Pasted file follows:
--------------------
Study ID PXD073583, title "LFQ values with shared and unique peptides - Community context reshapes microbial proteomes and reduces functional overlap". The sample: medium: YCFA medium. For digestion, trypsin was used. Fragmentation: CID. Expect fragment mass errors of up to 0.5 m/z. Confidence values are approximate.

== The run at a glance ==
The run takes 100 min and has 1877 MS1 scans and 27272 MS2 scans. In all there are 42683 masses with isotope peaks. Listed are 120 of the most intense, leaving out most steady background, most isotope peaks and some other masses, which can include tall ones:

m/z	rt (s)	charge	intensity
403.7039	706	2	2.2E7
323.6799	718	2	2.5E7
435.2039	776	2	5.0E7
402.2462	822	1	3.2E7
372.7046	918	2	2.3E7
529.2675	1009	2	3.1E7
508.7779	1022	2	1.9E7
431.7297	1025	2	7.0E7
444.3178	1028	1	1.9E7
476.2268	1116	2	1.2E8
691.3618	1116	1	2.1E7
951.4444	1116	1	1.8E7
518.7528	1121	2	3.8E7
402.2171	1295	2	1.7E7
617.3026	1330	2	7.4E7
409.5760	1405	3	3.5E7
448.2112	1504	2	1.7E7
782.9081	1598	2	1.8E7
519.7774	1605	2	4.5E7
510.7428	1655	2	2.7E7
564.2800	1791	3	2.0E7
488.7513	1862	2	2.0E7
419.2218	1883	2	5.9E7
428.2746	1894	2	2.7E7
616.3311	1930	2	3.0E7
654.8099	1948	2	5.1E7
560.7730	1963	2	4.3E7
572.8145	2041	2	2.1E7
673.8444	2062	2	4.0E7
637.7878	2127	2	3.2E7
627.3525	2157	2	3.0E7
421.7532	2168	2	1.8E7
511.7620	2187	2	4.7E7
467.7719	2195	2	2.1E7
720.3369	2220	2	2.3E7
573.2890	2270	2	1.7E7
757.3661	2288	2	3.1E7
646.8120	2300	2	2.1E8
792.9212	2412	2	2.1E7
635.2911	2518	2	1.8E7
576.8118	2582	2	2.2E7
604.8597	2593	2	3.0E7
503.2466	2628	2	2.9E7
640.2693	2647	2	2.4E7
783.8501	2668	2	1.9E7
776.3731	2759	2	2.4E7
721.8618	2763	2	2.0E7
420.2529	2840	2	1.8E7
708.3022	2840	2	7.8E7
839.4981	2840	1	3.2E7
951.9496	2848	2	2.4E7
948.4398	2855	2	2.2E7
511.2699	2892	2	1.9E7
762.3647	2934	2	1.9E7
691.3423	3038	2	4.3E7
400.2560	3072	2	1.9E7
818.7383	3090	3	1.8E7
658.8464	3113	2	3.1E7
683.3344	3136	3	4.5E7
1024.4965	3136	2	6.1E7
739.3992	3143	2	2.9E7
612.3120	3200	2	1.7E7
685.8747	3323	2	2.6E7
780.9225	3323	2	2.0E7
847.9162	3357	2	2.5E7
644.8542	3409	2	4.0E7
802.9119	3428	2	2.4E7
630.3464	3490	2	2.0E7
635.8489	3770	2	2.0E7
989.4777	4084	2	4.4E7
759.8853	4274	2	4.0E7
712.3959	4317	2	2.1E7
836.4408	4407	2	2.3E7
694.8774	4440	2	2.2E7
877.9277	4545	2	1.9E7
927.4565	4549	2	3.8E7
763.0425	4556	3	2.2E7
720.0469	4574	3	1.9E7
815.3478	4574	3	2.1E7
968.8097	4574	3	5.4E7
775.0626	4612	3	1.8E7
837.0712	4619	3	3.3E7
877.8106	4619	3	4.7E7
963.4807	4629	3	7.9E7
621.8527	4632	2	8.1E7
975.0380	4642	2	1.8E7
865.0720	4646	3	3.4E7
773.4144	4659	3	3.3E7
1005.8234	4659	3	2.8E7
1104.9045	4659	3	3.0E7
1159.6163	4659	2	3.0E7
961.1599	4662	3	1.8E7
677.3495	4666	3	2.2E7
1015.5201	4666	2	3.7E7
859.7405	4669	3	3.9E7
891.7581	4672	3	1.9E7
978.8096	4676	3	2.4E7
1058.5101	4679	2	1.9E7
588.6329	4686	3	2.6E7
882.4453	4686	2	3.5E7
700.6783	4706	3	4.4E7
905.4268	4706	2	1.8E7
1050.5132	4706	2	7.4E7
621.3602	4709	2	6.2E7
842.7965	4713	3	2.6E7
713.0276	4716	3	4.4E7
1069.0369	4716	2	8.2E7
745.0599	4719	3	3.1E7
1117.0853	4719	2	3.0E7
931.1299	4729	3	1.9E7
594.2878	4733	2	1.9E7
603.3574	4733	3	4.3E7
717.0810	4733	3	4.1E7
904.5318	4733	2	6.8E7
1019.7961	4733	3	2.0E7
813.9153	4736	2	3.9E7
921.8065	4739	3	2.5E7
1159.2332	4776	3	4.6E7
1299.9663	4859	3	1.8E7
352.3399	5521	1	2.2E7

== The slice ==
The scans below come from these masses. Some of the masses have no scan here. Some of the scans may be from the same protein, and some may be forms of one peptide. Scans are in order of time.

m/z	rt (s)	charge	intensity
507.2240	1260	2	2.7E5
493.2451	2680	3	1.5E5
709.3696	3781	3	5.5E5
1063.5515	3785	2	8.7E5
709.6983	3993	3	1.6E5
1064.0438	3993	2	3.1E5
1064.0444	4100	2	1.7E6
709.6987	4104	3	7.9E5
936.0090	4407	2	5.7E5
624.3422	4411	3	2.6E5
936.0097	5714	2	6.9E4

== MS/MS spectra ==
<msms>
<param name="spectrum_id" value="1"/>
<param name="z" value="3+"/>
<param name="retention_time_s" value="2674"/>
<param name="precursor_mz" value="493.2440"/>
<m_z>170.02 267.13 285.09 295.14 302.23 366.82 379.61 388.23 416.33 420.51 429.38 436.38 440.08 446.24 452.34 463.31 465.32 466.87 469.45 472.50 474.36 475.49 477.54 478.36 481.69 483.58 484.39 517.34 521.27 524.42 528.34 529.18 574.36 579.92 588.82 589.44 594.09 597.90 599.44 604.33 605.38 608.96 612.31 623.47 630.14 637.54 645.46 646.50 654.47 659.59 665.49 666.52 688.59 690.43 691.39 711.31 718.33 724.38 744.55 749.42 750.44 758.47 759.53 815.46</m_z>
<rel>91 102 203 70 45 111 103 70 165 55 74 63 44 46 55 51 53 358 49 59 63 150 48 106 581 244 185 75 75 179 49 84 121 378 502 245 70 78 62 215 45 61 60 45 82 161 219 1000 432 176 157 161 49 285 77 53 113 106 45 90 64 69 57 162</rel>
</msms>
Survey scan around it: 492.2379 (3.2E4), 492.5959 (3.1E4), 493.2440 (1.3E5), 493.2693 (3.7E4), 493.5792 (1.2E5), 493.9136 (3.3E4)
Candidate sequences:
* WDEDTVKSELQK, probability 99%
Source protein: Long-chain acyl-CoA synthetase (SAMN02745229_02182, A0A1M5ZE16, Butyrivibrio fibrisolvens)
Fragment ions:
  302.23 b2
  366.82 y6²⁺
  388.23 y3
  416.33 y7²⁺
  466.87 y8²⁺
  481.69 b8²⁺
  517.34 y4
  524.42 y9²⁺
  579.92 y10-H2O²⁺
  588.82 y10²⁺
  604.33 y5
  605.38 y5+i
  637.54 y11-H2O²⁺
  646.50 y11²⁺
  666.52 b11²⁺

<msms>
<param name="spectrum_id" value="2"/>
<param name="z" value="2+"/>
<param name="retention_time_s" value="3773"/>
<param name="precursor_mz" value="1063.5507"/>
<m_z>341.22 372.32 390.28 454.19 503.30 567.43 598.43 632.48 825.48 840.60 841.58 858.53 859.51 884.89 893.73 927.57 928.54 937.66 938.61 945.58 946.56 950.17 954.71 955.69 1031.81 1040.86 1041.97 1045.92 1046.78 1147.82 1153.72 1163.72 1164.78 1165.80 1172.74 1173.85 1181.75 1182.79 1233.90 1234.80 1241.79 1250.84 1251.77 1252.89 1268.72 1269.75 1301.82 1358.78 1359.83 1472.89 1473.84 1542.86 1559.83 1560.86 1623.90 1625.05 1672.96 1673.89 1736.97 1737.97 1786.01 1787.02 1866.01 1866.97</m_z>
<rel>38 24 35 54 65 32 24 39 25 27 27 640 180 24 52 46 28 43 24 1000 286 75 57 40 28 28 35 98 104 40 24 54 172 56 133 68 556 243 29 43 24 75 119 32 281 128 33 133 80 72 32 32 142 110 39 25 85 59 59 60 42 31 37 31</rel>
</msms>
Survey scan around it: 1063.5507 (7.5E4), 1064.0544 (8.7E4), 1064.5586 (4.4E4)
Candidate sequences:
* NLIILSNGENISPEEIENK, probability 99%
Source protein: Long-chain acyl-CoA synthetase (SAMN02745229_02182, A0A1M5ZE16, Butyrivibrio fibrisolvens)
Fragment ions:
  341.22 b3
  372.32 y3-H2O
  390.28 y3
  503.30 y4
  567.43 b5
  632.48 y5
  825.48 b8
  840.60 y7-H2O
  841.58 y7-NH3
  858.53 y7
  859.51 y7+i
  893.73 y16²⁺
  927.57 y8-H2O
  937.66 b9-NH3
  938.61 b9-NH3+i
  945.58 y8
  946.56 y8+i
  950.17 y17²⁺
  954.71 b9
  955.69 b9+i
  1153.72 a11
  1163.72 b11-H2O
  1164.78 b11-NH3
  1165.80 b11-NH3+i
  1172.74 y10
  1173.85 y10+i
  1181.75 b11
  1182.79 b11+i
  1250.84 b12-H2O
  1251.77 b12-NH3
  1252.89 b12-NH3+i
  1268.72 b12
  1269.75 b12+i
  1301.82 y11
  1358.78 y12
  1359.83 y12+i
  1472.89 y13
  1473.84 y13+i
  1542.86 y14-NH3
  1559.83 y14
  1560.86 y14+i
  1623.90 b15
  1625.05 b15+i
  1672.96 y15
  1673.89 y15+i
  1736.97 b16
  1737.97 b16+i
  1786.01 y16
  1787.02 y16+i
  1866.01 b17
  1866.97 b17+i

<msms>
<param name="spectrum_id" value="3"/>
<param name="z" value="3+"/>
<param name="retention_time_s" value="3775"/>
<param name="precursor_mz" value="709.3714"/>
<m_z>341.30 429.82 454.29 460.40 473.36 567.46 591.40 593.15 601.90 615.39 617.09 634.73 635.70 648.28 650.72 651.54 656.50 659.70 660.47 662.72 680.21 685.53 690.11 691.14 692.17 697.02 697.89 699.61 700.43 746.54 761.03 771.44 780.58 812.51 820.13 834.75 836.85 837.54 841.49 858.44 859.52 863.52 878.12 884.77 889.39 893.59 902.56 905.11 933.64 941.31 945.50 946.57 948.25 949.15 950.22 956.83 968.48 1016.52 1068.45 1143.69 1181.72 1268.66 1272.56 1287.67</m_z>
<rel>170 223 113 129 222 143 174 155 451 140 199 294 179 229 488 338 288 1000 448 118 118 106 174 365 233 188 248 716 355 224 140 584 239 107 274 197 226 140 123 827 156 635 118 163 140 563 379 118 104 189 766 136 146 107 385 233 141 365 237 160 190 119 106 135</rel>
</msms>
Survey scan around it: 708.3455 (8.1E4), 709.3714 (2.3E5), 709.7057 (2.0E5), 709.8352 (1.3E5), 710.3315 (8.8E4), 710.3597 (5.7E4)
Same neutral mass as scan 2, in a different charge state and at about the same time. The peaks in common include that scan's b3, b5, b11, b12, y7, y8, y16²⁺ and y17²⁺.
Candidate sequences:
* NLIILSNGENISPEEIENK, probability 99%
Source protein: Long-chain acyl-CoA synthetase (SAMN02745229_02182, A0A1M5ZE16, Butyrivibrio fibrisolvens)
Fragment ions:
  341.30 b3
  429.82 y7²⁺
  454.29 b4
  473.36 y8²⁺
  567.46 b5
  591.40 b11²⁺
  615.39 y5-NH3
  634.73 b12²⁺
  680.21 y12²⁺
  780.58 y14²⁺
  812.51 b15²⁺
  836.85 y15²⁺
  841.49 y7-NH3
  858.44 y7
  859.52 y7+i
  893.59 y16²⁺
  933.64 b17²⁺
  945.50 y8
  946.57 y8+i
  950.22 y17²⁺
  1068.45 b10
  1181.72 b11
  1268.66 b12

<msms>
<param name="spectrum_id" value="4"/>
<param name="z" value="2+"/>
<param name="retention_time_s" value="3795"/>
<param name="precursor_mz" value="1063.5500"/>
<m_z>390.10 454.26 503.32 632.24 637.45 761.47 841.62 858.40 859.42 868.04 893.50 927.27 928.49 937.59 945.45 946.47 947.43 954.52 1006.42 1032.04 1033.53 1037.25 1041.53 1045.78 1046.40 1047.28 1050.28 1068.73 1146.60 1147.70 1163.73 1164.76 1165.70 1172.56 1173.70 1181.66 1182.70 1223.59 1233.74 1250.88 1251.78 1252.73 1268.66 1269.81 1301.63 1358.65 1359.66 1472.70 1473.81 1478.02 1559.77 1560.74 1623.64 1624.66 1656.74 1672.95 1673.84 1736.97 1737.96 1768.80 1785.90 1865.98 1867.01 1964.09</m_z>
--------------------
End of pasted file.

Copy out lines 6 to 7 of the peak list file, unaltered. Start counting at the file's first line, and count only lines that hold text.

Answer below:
323.6799	718	2	2.5E7
435.2039	776	2	5.0E7